Sunday, February 2, 2014

"Hay, nino!"


“I get knocked, down but I get up again
You're never gonna keep me down…”

Chumbawumba – Tubthumping

“Pack it up, pack it in
Let me begin
I came to win…”

House of Pain – Jump Around

"Don't worry, baby
Everything will turn out alright."

Beach Boys -  Don't Worry, Baby

“Hay, nino!”  
             That’s an expression I learned from my Mexican students when I made a mistake or did or said something foolish or silly.  (Nino is pronounced "NIN yo.")  There’s no direct translation, but it means in a loving and gentle way, “Silly boy!” or “Good grief, child!”  It’s usually said with a smile and with an affectionate laugh.  I’m hoping today will end with an “Hay, nino!”  More important, I’m hoping that I won’t repeat the mistakes of the past. 
I do tend to repeat mistakes.  I tend to do things that are at best silly, harmless or funny and, at worst, hurtful to others.  As I said in a previous blog, I don’t do these things intentionally, but I do them nonetheless.  Fortunately, I don’t do them all the time.  However, I have patterns of certain behaviors and, worse, patterns of thought that are very destructive.
The thought pattern to which I refer here is giving into fear.  This is how it goes:
1.     I have a problem with someone I love.
2.     I get scared.
3.     My mind tells me that I have permanently destroyed the relationship and that my friend will never talk to me again.
4.     I begin crying.
5.     My mind can’t focus on anything else.
6.     I call someone for prayer or I tap on it or I write.
7.     Sometimes I feel 100% and other times I feel 90% better, but there’s often still a residue of fear.
8.     The person with whom I had a problem lets me know that the problem wasn’t as big as I thought it was.
9.     I feel relieved and foolish.

I feel foolish because I needlessly dragged myself through an emotional maelstrom and because this has happened repeatedly throughout my life.  
Needlessly. 
Repeatedly. 
I was sure that even the slightest conflict in a relationship meant that the relationship was officially over.  Incidentally, this refers to any problem I’ve had with anyone.  Last week, I thought one of my daughters would never speak to me again.  I thought for months that a friendship of 20 years was over.  I’ve been sure so many times that someone was mad at me and it turned out that person wasn’t even thinking about me.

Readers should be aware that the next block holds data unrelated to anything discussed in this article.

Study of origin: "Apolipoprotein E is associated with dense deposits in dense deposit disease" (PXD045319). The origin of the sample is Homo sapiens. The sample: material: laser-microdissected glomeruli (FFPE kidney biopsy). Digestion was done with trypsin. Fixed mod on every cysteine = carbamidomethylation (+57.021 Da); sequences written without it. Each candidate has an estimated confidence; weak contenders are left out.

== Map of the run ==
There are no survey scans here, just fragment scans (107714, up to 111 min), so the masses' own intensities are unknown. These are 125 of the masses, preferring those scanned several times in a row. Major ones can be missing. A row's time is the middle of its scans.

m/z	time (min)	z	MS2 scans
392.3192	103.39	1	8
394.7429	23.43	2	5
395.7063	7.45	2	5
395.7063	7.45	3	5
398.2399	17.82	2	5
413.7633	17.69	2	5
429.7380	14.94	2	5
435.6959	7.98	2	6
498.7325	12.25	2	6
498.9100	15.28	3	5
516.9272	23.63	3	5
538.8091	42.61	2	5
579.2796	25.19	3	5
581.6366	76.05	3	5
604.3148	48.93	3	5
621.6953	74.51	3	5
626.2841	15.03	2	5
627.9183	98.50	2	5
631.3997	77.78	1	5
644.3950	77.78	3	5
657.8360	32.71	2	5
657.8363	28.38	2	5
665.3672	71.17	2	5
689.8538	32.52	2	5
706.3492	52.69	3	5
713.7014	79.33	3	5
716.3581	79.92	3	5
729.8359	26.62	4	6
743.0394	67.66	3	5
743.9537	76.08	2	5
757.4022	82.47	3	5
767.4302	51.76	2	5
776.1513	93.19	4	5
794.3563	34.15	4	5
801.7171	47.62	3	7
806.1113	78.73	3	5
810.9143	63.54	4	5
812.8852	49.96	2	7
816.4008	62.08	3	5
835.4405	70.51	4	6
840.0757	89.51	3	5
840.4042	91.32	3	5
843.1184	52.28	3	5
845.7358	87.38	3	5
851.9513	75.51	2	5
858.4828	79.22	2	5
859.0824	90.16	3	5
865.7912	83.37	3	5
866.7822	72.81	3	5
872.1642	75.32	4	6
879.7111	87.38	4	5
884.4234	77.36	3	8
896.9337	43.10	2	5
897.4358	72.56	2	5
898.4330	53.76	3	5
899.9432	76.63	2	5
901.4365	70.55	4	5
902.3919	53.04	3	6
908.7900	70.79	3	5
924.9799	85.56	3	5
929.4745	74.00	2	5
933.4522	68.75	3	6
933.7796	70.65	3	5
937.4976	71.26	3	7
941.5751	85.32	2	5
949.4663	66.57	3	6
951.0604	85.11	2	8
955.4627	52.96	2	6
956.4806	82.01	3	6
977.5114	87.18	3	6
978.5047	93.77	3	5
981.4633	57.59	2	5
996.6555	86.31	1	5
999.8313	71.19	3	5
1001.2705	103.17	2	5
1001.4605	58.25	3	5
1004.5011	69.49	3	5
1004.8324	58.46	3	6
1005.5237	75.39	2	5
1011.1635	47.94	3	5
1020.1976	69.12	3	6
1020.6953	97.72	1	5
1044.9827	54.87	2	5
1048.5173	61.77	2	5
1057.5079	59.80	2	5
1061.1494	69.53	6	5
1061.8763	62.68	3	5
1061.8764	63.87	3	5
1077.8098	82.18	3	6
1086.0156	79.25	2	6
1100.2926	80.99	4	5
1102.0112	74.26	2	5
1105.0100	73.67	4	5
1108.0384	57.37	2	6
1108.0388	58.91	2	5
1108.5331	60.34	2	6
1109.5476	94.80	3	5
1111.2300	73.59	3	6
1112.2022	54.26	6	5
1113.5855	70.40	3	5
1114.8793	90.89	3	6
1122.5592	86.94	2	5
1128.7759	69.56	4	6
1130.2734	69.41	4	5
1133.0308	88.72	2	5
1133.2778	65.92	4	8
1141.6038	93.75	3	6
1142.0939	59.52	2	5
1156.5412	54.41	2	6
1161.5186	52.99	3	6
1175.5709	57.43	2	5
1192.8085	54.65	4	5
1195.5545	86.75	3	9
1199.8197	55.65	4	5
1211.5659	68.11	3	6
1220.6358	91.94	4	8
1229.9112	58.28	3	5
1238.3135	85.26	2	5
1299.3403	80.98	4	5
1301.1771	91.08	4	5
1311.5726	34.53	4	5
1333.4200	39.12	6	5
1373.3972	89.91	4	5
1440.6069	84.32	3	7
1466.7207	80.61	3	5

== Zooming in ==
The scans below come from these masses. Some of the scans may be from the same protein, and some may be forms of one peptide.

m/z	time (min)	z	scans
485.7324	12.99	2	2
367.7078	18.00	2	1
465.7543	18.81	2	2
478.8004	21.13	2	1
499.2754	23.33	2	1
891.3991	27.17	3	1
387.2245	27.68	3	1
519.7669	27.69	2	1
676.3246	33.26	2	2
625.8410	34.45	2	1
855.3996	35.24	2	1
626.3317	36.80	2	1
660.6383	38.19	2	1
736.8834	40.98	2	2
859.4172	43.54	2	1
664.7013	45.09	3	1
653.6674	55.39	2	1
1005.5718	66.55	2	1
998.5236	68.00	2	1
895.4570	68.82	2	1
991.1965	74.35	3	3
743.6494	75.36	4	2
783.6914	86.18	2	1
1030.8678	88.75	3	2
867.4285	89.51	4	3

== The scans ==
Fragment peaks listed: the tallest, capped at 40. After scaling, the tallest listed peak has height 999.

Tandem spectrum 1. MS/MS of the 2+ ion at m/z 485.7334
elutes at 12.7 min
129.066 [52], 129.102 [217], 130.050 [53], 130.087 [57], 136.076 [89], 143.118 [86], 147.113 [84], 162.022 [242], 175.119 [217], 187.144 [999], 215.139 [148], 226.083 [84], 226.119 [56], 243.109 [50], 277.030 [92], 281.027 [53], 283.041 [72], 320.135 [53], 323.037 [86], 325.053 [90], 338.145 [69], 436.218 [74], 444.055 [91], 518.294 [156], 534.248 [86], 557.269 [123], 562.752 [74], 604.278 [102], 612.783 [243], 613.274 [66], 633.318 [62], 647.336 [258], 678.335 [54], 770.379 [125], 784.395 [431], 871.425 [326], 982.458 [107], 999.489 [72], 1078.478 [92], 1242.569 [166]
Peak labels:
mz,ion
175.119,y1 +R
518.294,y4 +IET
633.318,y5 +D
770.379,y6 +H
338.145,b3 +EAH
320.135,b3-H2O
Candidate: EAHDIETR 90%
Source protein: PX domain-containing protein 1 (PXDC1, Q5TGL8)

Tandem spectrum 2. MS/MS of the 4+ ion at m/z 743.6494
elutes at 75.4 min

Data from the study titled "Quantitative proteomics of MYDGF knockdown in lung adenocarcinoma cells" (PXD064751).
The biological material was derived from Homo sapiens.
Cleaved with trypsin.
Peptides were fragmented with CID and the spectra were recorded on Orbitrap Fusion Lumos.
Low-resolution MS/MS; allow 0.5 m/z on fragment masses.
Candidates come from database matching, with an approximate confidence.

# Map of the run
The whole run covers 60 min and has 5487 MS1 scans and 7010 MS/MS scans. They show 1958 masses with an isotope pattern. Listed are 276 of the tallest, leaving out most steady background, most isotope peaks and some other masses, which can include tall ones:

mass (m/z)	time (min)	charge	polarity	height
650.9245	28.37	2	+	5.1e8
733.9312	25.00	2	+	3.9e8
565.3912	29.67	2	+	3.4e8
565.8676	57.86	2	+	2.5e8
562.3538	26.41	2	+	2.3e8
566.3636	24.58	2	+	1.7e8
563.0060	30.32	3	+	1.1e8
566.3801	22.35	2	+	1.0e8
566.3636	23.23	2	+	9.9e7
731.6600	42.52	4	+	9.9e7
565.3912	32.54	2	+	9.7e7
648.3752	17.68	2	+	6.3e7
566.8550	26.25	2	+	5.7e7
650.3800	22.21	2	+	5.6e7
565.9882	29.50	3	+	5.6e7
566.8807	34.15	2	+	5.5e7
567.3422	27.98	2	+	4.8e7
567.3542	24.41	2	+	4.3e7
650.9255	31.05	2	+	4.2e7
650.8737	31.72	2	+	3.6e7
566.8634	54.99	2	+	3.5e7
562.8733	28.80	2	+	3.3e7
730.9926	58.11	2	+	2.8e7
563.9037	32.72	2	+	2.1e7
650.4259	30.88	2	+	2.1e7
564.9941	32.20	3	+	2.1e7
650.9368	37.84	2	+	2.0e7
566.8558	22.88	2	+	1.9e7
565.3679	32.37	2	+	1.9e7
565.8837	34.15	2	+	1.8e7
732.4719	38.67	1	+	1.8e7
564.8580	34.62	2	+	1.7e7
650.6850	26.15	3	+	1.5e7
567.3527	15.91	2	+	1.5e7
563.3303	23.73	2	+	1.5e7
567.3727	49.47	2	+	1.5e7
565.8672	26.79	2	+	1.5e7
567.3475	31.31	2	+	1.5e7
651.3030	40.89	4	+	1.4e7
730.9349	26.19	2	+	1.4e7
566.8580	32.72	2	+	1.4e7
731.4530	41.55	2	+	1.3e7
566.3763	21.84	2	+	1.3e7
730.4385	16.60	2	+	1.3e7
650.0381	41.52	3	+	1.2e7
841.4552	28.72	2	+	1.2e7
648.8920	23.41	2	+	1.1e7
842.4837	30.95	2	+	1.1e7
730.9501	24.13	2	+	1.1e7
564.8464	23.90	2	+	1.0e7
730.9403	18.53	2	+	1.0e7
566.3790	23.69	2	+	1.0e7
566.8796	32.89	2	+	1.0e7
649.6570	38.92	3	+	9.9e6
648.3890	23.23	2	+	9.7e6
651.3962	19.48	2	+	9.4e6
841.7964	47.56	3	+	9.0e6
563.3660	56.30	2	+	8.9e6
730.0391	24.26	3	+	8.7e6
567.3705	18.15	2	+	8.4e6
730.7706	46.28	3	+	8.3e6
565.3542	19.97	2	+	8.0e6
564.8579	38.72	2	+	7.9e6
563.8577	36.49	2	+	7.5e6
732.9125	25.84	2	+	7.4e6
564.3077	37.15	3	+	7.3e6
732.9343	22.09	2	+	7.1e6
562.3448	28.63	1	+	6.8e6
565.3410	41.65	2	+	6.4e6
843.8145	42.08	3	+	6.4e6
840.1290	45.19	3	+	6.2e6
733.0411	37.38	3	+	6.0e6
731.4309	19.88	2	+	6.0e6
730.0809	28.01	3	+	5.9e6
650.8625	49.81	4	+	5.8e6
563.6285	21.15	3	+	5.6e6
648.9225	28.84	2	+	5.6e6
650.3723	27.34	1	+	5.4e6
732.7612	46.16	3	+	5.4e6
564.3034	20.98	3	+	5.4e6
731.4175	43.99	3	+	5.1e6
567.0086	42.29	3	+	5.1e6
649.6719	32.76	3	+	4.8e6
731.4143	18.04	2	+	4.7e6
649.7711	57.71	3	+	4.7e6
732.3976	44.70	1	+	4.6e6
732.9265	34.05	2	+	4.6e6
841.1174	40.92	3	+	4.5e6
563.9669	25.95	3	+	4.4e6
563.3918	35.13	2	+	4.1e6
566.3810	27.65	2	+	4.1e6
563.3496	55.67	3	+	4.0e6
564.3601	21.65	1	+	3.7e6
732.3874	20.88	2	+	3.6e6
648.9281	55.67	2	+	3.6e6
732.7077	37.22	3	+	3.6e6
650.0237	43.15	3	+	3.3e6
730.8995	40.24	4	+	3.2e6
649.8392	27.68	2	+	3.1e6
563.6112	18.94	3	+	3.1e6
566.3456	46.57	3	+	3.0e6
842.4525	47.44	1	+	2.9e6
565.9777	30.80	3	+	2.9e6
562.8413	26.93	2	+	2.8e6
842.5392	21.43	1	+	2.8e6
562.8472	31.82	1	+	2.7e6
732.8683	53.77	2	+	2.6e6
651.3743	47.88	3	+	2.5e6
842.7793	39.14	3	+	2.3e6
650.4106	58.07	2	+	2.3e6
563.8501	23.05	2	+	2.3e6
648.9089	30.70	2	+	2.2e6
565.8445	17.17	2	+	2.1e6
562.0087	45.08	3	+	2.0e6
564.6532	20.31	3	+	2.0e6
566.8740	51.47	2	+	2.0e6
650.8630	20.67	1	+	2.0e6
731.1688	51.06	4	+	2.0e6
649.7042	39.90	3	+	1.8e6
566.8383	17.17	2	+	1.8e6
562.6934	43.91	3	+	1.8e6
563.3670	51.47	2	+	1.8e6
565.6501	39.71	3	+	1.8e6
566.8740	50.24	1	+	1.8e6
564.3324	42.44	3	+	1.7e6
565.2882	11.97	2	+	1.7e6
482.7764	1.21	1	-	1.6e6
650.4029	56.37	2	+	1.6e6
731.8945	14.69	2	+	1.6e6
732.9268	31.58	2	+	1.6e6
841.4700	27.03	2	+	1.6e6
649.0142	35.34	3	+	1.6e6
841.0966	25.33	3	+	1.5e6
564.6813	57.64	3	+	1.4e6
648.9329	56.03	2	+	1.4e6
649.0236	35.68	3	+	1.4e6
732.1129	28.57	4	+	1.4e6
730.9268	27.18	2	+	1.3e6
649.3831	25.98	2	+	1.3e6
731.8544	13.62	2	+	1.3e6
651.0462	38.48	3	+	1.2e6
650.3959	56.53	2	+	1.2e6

Yesterday it happened again. 
And I got tired of it. 
I got tired of my pattern.
Maturity and wisdom do not come automatically with age or even with experience.  Maturity and wisdom can only be earned by a change in behavior.   That’s it.  That’s how it works.  Always.  I rarely use words like “always” but this time it applies.  If I want to be mature and wise, if I want to be a light to others, if I want to be a positive force in the world, if I want to grow up, I have to do things differently.  I cannot repeat the same patterns.
So today I have made some decisions.  I am not going to focus on my fears.  Fear is never going to keep my down.  I’m not going to fight them, nor am I going to surrender to them.  Instead, I’m walking away.  I have things to do today.  I’m going to do them.  I have things to do in my life.  I’m going to do them. 
There’s a house by the beach that is waiting for me.  I have writing to do and books to read and birthdays to celebrate and things to clean and organize.  I have books I need to publish.  I have money I need to make and save. 
Action is the antidote to despair.  It is the antidote to many things.
My constant emotional neediness exhausts me.  I’m just tired of it.  I’m tired of how it sucks out all my energy.  If the very worst happened and a friendship or a relationship ended, I would not die.  I would not spend the rest of my life crying and being unhappy.  I would move on. 
I have had relationships end.  And I’ve survived.  A couple of months ago a good friend died unexpectedly.  She was younger than me so this was quite a shock.  Yesterday while going through old text messages, I found one from her.  I felt a surge of sadness and loss.  I stayed with it for a while and grieved her passing.  Then I moved on to other things. 
My best friend died when he was 18.  More than ten years later when I would visit the parents, his room was left untouched.  I don’t know what it’s like to lose a child, but my judgment was that the parents were not able to move on to other things. 
I need to move on to other things.  Nobody has died.  I’m 99% certain that everything will be fine. Actually, I’m 100% that everything will be fine.  But even if it isn’t, it will be.
I am ready to Get Started and to Keep Going...  and I’m ready to hear, “Hay, nino!”  More importantly, I’m ready to say it to myself.